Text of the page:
Aid to the homeless and transportation were two topics discussed at the September 25 meeting of the Santa Monica City Council.
The Council heard an update on homelessness from Stacy Rowe of the Human Services Division. Rowe noted that the OPCC Access Center has opened at its new location at 503 Olympic Boulevard. The facility has been designed especially for the programs it provides and is adjacent to the Samoshel center, which provides shelter to the homeless. Two meal programs have been moved to the center, relocated from their former outdoor locations.
Rowe also said that Human Services is doing outreach to segments of the local population including businesses, the faith community, and ordinary citizens, to get input on homeless issues. She announced the creation of an e-newsletter which will soon be going out to the various groups. “We anticipate the first issue will be out in October,” she said. The newsletter will be posted at [email protected].
The City is also calling for proposals from the community in order to develop an education program on the issue of panhandling. Rowe said the education program would emphasize “constructive giving” rather than promoting itself as an “anti-panhandling” program.
Rowe mentioned the three buildings at the Veteran’s Administration that have been designated to house homeless veterans, and thanked U.S. Veterans Affairs Secretary James Nicholson and Councilmember Bobby Shriver for their work to make this happen.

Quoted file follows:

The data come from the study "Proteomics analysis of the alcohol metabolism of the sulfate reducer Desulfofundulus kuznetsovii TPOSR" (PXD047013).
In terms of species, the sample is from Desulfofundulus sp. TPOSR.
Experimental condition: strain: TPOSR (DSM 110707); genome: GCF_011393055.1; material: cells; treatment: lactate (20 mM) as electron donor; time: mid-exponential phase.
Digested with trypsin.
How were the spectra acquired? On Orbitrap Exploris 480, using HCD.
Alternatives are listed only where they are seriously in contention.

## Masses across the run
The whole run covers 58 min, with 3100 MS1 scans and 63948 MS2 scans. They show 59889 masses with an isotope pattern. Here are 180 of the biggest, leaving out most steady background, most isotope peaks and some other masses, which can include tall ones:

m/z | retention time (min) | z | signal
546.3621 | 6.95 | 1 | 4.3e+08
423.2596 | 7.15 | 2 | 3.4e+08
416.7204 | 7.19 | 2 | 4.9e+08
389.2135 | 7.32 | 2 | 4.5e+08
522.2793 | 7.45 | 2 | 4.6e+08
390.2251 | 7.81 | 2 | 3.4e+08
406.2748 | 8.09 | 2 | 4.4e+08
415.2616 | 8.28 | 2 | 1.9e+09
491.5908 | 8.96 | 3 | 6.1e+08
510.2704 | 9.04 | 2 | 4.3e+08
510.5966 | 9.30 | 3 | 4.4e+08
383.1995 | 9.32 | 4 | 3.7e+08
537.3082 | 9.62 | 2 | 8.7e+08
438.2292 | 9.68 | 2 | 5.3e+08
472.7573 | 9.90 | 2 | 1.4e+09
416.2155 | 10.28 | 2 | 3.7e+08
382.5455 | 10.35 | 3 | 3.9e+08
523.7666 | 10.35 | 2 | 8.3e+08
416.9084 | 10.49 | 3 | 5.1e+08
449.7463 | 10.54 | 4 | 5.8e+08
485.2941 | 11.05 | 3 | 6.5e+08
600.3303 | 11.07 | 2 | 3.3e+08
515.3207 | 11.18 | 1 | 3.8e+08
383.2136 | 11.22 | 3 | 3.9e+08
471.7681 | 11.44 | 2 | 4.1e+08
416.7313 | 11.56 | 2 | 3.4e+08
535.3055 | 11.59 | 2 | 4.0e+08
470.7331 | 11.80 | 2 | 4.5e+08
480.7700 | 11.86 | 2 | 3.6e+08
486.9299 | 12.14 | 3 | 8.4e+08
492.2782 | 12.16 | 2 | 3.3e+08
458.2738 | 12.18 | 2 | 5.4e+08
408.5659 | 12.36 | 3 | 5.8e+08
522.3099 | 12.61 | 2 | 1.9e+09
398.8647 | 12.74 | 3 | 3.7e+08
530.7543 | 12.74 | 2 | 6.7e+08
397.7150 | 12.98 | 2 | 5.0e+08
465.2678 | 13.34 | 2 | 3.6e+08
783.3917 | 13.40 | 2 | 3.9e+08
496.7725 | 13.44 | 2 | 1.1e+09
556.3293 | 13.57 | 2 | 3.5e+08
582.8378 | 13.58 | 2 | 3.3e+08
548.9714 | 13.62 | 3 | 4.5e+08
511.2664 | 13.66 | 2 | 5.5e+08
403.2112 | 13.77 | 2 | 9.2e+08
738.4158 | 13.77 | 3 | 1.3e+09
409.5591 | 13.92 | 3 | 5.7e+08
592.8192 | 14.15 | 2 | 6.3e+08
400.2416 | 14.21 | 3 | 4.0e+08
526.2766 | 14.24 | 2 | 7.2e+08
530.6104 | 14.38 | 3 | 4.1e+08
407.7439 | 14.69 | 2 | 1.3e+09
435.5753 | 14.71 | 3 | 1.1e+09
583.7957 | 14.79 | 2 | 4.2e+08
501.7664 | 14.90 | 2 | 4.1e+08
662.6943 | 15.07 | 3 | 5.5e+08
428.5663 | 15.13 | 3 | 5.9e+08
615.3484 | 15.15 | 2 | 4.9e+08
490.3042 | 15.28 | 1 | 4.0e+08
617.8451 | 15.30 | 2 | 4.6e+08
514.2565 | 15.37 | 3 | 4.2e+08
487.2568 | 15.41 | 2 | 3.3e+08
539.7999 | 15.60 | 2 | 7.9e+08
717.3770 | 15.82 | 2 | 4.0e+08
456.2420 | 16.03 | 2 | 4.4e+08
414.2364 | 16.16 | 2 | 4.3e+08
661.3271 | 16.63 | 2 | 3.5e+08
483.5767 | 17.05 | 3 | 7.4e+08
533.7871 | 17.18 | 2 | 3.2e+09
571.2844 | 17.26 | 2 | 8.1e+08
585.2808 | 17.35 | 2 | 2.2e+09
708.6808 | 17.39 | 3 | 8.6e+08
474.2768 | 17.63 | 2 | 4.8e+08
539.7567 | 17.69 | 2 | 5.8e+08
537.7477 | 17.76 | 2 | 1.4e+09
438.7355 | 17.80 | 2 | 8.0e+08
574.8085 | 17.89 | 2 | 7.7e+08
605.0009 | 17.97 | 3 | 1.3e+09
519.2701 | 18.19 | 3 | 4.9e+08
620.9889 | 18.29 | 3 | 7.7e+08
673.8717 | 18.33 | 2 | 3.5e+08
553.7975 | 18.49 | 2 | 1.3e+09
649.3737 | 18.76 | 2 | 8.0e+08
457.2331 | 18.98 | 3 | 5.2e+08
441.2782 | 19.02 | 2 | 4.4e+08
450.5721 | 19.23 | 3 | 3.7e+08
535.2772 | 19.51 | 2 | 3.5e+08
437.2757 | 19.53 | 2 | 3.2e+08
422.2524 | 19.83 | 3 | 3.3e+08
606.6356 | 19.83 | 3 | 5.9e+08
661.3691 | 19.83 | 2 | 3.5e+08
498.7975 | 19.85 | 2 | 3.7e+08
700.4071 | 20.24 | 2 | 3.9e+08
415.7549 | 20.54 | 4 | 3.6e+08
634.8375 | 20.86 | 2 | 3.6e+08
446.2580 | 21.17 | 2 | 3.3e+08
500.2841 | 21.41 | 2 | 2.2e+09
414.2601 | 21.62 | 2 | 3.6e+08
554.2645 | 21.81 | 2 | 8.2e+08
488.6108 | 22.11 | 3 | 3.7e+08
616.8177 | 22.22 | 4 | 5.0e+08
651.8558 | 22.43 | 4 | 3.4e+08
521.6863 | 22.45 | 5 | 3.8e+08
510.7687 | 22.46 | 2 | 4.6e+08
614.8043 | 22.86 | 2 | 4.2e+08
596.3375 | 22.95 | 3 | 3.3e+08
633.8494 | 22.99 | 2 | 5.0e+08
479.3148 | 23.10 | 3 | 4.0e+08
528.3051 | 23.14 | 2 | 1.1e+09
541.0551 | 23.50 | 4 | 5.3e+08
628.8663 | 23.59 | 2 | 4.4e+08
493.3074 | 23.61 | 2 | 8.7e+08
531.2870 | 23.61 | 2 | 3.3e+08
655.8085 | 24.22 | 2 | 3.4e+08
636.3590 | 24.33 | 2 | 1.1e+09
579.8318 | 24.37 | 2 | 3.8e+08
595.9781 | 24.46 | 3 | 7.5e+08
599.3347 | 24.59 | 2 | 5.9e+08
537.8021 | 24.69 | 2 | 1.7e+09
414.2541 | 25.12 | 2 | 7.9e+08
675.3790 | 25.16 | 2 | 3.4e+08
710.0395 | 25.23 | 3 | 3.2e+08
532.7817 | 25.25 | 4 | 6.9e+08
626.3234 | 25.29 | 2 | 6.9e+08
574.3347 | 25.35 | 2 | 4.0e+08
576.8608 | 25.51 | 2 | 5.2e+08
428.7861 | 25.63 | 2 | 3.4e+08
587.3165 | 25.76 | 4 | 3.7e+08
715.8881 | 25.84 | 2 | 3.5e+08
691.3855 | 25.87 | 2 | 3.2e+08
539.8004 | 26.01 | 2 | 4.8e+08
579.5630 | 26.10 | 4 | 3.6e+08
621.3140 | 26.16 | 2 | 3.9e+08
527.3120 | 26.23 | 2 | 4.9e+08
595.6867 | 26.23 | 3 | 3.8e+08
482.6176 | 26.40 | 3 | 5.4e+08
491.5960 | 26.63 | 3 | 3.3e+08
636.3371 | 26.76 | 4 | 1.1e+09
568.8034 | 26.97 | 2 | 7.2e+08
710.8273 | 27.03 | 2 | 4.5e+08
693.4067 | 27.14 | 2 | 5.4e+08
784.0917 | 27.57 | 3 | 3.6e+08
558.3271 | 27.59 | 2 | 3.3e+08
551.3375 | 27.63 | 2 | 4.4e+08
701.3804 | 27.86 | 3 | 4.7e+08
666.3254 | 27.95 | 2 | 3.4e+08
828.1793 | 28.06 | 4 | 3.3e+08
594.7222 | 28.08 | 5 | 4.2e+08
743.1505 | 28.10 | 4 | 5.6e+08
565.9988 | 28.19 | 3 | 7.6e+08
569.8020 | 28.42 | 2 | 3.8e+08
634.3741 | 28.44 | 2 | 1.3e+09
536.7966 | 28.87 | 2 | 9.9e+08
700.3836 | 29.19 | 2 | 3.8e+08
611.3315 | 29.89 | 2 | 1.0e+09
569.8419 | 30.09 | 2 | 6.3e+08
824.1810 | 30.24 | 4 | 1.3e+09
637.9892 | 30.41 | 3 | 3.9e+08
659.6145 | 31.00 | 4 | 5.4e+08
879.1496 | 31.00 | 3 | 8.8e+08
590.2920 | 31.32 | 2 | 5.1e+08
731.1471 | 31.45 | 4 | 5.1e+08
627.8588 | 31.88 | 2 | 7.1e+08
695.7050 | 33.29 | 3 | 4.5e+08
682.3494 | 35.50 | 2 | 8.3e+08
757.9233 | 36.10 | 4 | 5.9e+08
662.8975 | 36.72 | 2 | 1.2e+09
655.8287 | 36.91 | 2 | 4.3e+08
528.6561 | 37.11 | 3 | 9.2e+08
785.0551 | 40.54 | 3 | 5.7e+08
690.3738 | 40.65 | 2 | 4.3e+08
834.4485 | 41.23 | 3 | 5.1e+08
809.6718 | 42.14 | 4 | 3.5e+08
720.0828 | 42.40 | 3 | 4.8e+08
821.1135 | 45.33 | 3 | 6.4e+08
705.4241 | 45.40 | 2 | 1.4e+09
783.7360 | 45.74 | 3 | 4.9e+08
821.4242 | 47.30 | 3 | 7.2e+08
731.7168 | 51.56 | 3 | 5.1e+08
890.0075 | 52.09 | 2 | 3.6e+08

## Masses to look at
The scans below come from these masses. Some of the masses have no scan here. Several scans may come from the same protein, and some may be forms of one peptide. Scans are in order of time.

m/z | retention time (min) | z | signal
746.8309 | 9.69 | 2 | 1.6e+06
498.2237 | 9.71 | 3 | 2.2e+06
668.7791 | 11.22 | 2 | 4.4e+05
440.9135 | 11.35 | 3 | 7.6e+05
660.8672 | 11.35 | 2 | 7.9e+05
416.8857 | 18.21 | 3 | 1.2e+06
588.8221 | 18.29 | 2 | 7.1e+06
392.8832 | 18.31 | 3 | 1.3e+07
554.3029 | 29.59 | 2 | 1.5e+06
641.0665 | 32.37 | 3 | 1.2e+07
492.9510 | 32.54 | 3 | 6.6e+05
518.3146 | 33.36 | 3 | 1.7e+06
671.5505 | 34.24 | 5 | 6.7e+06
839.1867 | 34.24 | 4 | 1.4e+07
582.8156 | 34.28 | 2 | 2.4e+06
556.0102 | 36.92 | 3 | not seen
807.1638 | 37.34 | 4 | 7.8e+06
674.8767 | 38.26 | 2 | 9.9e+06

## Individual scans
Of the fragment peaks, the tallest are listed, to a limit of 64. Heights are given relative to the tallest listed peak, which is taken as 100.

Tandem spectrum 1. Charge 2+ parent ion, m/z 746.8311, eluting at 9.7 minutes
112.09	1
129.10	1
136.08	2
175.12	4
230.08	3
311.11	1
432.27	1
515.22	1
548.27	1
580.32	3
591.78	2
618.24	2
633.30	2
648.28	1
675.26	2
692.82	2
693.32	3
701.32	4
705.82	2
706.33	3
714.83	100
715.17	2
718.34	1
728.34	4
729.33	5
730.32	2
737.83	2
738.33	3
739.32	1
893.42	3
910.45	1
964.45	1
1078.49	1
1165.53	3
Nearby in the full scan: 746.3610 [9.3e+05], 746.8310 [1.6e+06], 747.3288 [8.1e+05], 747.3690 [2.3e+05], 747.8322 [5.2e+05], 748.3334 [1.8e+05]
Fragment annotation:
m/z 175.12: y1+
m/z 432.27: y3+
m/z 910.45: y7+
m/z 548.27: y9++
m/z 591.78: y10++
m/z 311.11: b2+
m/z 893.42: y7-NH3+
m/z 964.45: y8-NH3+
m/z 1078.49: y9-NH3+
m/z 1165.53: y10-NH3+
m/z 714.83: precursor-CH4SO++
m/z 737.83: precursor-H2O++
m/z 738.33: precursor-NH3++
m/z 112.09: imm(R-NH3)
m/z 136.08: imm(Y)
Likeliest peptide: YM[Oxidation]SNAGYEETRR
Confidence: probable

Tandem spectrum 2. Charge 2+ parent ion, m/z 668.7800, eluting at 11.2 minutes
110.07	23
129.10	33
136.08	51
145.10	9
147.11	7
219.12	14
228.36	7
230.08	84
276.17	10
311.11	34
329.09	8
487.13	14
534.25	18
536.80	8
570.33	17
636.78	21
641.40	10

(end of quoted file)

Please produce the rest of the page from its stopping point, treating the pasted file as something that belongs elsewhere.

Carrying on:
In other actions, the Council heard from Director of Transit Services Stephanie Negriff about the bus company’s plan to purchase five trolleybuses for the “Mini Blue” line.
The trolleys are manufactured by North American Bus Industries and are to be tested, as are all buses in North America, in Altoona, Pennsylvania.
All the councilmembers liked the idea of trolleys but were concerned about the vehicle design reflecting the identity of Santa Monica, since trolleys are easily identified with San Francisco. The proposed design for the trolleys to be purchased has a surf motif that makes the trolleys look something like “woodies” used for transporting surfboards. But some councilmembers thought the “woodie” motif was too literal.
“I’d like to see a design that would cause people to say ‘That’s my city,’ ” said Mayor Richard Bloom.
The Council instructed staff to return with ideas about how the trolleys could be made to reflect Santa Monica in design, while not looking like surfing vehicles.
The Council also approved a one-year pilot program for automated red light photo enforcement. Police Chief Timothy Jackman recommended the program, noting that the technology for photo enforcement systems has improved considerably. The system only captures a picture of the driver so that the privacy of other citizens is preserved.
Councilmember Kevin McKeown said that he initially had concerns about the system due to the civil liberty aspect. But he acknowledged that traffic safety is of the utmost importance and that he felt reassured that privacy rights were being protected by the improved technology.
The Council also approved an ordinance relating to tenant harassment, bringing it into order with a recent California Supreme Court decision, approved an ordinance clarifying relocation benefits, and approved several stormwater management projects.
An anticipated public hearing on the noise and pollution issues at Santa Monica Airport was postponed to the October 9 meeting. City Manager Lamont Ewell explained that the Council was waiting on requested information pertaining to the airport and that the information had arrived too late for the council to be able to prepare for the public hearing.